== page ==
The South Cotswold village of Bisley, hidden away in its valley just north of the A419 Stroud-Cirencester road, forms a tight huddle of beautiful stone houses under the guardian eye of the church of All Saints with its high rocket of a spire. The village school thrives, as do the village’s two pubs – the Stirrup Cup (dogs and walkers welcome), and the cosy Bear Inn with its asymmetrical rooms and log fire. Near the Bear stands the old village lock-up, just in case anyone has one over the eight.
Where to stay
The Ormond at Tetbury
23, Long Street, Tetbury, Glos GL8 8AA
From £69 double B&B
The Ormond at Tetbury sits snug and discreet in the town’s most charming, be-gabled street, right opposite Prince Charles’s Highgrove shop. A very pleasing sense of quiet, relaxed style pervades the whole hotel. Rooms are done out individually, and range from a four-poster with traditional ruched curtains to a more modern Scandinavian-style simplicity. The Ormond has recently picked up a Cotswold Life Food & Drinks Award 2008, and this seal of approval by local judges tells you all you need to know about the catering standards here. The menu is long on beef from the Prince’s Duchy organic farm via the local butcher, local duck and game, Cotswold cheeses, and bread made with locally ground organic flour. Cream teas await hungry walkers in mid-afternoon. Add pleasant, polite staff and a good range of locally brewed beers, and you’d search in vain to find a better Cotswold bolt-hole.
Old Farm, Dorn, Moreton-in-Marsh, Glos GL56 9NS
From £7 a night, caravan or tent
Canvas and caravans are both welcome; you can cook up a storm, too, with the Farm Shop’s own home-produced meat and other very local produce.
Lords of the Manor,
Upper Slaughter, near Bourton-on-the-Water, Glos GL54 2JD
From £191 double B&B
No piped music, no sharp edges to life in this former Rectory: just peace, quiet, luxury and escapism.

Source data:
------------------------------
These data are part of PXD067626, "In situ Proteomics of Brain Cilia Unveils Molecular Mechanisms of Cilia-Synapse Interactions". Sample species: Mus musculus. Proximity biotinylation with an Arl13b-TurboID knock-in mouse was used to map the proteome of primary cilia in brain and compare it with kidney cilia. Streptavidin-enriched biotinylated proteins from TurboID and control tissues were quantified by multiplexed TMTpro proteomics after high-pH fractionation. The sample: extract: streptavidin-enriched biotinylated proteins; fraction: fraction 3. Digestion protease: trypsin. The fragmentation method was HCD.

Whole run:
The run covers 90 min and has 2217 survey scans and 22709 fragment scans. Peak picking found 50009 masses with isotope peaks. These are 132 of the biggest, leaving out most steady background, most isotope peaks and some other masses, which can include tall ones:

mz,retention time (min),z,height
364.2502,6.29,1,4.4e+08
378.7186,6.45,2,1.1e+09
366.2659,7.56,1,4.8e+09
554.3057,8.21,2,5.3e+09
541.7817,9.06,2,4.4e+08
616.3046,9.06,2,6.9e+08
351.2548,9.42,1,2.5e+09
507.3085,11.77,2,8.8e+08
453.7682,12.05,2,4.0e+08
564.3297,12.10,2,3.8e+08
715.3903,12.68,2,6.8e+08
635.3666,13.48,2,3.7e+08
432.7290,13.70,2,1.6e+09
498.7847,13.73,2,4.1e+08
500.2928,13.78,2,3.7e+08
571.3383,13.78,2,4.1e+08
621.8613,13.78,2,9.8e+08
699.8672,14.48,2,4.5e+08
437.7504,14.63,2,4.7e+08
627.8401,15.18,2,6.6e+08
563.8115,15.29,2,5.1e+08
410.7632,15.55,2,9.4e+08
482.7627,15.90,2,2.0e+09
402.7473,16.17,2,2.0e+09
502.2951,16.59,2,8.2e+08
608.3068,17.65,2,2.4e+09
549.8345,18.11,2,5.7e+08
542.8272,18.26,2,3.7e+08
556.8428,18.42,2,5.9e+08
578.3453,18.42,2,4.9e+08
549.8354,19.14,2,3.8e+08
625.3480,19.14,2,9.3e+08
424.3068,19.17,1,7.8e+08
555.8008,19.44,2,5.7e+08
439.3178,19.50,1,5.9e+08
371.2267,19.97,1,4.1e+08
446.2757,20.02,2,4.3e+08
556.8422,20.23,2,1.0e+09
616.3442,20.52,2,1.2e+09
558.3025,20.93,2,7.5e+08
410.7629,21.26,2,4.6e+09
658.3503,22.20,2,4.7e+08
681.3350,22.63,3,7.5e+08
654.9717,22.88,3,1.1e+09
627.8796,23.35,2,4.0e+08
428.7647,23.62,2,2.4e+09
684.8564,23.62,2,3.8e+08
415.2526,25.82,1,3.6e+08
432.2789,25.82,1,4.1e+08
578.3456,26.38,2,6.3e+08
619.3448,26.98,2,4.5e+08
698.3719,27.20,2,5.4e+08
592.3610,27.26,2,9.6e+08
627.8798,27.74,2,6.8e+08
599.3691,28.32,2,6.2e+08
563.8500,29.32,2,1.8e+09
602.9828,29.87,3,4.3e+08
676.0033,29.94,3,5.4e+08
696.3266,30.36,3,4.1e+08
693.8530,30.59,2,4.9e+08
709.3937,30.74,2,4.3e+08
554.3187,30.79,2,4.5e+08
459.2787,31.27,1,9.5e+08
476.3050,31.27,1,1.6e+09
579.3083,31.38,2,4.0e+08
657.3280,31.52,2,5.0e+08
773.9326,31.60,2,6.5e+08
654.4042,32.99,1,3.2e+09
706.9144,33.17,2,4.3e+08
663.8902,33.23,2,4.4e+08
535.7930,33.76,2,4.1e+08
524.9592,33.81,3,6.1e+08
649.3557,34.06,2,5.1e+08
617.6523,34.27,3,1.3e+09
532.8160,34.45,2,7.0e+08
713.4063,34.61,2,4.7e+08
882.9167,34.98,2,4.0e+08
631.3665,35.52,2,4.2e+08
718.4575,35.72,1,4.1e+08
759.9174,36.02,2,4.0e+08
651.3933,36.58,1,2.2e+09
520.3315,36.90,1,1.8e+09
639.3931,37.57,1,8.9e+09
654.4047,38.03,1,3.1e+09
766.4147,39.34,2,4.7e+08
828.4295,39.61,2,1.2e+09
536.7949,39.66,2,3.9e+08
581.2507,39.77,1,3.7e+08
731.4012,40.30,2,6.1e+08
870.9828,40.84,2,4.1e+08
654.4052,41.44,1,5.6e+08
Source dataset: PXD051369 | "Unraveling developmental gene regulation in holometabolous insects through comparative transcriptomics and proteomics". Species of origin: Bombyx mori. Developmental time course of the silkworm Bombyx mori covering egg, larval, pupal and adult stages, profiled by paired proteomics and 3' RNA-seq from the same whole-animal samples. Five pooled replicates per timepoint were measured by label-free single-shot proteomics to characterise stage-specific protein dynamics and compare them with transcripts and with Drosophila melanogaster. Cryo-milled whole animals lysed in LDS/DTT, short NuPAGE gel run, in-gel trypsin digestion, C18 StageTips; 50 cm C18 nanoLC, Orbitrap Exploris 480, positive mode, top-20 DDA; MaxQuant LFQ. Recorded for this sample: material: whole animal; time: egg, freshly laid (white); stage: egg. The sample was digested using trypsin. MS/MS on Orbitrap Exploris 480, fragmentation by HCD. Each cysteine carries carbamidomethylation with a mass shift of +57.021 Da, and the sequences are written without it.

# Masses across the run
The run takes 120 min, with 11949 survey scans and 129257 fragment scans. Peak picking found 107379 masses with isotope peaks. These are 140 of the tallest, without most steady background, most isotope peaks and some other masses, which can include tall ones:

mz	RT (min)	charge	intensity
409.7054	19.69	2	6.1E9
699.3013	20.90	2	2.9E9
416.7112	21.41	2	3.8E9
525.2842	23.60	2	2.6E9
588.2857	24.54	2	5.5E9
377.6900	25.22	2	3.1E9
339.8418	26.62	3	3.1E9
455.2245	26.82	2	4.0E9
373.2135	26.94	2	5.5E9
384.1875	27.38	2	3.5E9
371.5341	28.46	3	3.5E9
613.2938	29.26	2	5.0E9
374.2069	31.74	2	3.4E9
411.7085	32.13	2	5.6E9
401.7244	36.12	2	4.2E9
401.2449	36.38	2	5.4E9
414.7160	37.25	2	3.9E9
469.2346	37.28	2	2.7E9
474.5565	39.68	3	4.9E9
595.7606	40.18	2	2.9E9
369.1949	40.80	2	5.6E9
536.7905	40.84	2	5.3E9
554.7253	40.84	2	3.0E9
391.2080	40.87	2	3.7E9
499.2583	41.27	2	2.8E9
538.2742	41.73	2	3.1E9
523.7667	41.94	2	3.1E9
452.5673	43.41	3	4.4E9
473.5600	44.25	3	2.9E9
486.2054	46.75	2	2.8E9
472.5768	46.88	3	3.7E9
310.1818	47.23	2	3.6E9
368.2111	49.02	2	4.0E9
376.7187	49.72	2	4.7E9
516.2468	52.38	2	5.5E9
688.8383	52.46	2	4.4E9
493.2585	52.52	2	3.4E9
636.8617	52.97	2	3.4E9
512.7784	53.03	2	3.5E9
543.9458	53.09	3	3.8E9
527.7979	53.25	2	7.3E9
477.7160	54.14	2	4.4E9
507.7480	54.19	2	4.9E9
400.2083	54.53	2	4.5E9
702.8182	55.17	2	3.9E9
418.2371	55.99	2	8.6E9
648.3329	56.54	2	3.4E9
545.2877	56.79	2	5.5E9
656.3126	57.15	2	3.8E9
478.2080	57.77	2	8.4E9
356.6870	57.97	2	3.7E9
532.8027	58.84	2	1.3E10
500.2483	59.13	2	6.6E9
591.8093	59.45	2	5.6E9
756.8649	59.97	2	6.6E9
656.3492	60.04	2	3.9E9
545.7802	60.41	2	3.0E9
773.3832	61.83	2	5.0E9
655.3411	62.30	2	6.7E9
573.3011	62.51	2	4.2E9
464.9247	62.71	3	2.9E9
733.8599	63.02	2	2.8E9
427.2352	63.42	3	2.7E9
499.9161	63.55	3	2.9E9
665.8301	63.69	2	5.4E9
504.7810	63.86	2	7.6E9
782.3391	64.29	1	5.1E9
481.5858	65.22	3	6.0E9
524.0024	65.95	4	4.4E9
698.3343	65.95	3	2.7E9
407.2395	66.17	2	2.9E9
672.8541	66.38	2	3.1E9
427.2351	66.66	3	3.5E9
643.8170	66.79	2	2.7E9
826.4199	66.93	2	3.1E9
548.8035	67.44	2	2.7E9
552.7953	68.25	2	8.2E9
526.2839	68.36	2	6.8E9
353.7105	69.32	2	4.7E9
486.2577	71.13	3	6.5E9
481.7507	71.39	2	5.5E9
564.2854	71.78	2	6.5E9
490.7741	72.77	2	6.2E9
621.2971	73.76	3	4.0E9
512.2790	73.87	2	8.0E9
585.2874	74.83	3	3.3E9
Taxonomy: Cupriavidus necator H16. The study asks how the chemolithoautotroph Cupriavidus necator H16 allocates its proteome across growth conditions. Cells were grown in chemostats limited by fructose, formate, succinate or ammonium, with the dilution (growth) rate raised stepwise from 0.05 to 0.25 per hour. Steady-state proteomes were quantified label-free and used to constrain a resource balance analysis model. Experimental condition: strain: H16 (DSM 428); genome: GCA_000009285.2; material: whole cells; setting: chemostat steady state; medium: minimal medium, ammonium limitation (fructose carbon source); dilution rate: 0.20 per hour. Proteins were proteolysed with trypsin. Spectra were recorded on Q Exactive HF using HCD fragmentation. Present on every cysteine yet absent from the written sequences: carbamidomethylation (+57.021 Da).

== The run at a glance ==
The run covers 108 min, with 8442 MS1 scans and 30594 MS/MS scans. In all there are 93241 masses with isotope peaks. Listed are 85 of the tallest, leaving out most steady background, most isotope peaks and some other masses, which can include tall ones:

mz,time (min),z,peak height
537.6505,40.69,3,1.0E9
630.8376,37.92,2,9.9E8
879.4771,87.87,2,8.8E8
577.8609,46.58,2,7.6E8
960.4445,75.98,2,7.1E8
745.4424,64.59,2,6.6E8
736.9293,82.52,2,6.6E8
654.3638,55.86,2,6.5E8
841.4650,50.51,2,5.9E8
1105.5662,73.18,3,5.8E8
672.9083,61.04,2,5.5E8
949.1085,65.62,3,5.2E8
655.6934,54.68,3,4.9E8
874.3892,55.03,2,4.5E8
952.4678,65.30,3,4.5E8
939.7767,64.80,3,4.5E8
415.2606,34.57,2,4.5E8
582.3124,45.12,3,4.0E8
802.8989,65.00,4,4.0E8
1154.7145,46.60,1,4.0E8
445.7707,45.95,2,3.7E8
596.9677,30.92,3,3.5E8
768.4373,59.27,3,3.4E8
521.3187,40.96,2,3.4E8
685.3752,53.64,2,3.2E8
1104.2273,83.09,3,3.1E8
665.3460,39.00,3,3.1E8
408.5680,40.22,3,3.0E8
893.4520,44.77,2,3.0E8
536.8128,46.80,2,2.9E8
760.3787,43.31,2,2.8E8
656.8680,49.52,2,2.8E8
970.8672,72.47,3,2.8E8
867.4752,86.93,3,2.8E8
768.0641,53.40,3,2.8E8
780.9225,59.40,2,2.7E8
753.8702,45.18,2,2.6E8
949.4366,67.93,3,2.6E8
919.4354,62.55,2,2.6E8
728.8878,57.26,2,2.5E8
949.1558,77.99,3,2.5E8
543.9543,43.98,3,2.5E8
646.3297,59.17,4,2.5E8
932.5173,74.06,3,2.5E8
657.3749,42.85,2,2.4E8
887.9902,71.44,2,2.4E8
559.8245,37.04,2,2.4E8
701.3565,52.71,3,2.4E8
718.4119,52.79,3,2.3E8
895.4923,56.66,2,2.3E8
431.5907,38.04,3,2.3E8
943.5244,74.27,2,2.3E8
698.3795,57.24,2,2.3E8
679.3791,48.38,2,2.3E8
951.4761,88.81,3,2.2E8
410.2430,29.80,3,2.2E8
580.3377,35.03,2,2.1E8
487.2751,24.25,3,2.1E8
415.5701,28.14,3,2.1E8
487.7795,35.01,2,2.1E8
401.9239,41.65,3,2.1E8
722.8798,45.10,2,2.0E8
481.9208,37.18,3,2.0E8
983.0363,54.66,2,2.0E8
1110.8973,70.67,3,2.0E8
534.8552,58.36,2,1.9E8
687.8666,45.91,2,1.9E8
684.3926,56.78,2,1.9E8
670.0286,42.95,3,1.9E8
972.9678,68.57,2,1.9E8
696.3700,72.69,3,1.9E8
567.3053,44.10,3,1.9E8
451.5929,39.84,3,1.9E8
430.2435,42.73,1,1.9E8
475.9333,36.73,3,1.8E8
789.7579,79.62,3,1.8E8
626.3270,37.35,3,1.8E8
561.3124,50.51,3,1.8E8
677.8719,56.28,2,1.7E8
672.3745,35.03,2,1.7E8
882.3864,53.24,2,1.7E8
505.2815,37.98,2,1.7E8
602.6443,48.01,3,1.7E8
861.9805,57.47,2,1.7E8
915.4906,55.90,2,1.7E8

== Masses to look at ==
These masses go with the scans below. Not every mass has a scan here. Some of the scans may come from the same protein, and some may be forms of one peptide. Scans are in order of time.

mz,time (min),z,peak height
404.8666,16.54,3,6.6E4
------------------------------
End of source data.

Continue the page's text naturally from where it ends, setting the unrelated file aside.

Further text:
If you only do one thing …
- … watch the lambs being born at Cotswold Farm Park (www.cotswoldfarmpark.co.uk) near Stow-on-the-Wold. See the ewes give birth, bottle-feed and cuddle lambs – irresistible!
- … take a stroll along the Cotswold Way in Cranham Wood (off A46, 7 miles south of Cheltenham) – one of the best bluebell woods in the Cotswolds.
- … enjoy one of the special Events Days at the National Aboretum, Westonbirt (www.forestry.gov.uk/westonbirt), near Tetbury – a wonderful display of spring flowers and blossom.
- … buy fresh local produce at Tetbury Farmer’s Market in the 17th-century Market House (9-1, first Friday every month), and local crafts and organic produce at the Highgrove shop in Long Street (www.highgroveshop.com).
- … go racing. The Cheltenham Festival (www.cheltenhamfestival2009.co.uk; 10-13 March 2009) is the biggest event in the British horse racing calendar, with the Cheltenham Gold Cup the pinnacle of the sport. If you just have to have a race horse yourself, contact Kim Bailey Racing (www.kimbaileyracing.com).
- … make a splash at the Cotswold Water Park (www.waterpark.org.uk) as you fish, sail, watch birds, canoe, go wakeboarding and water skiing, and much more.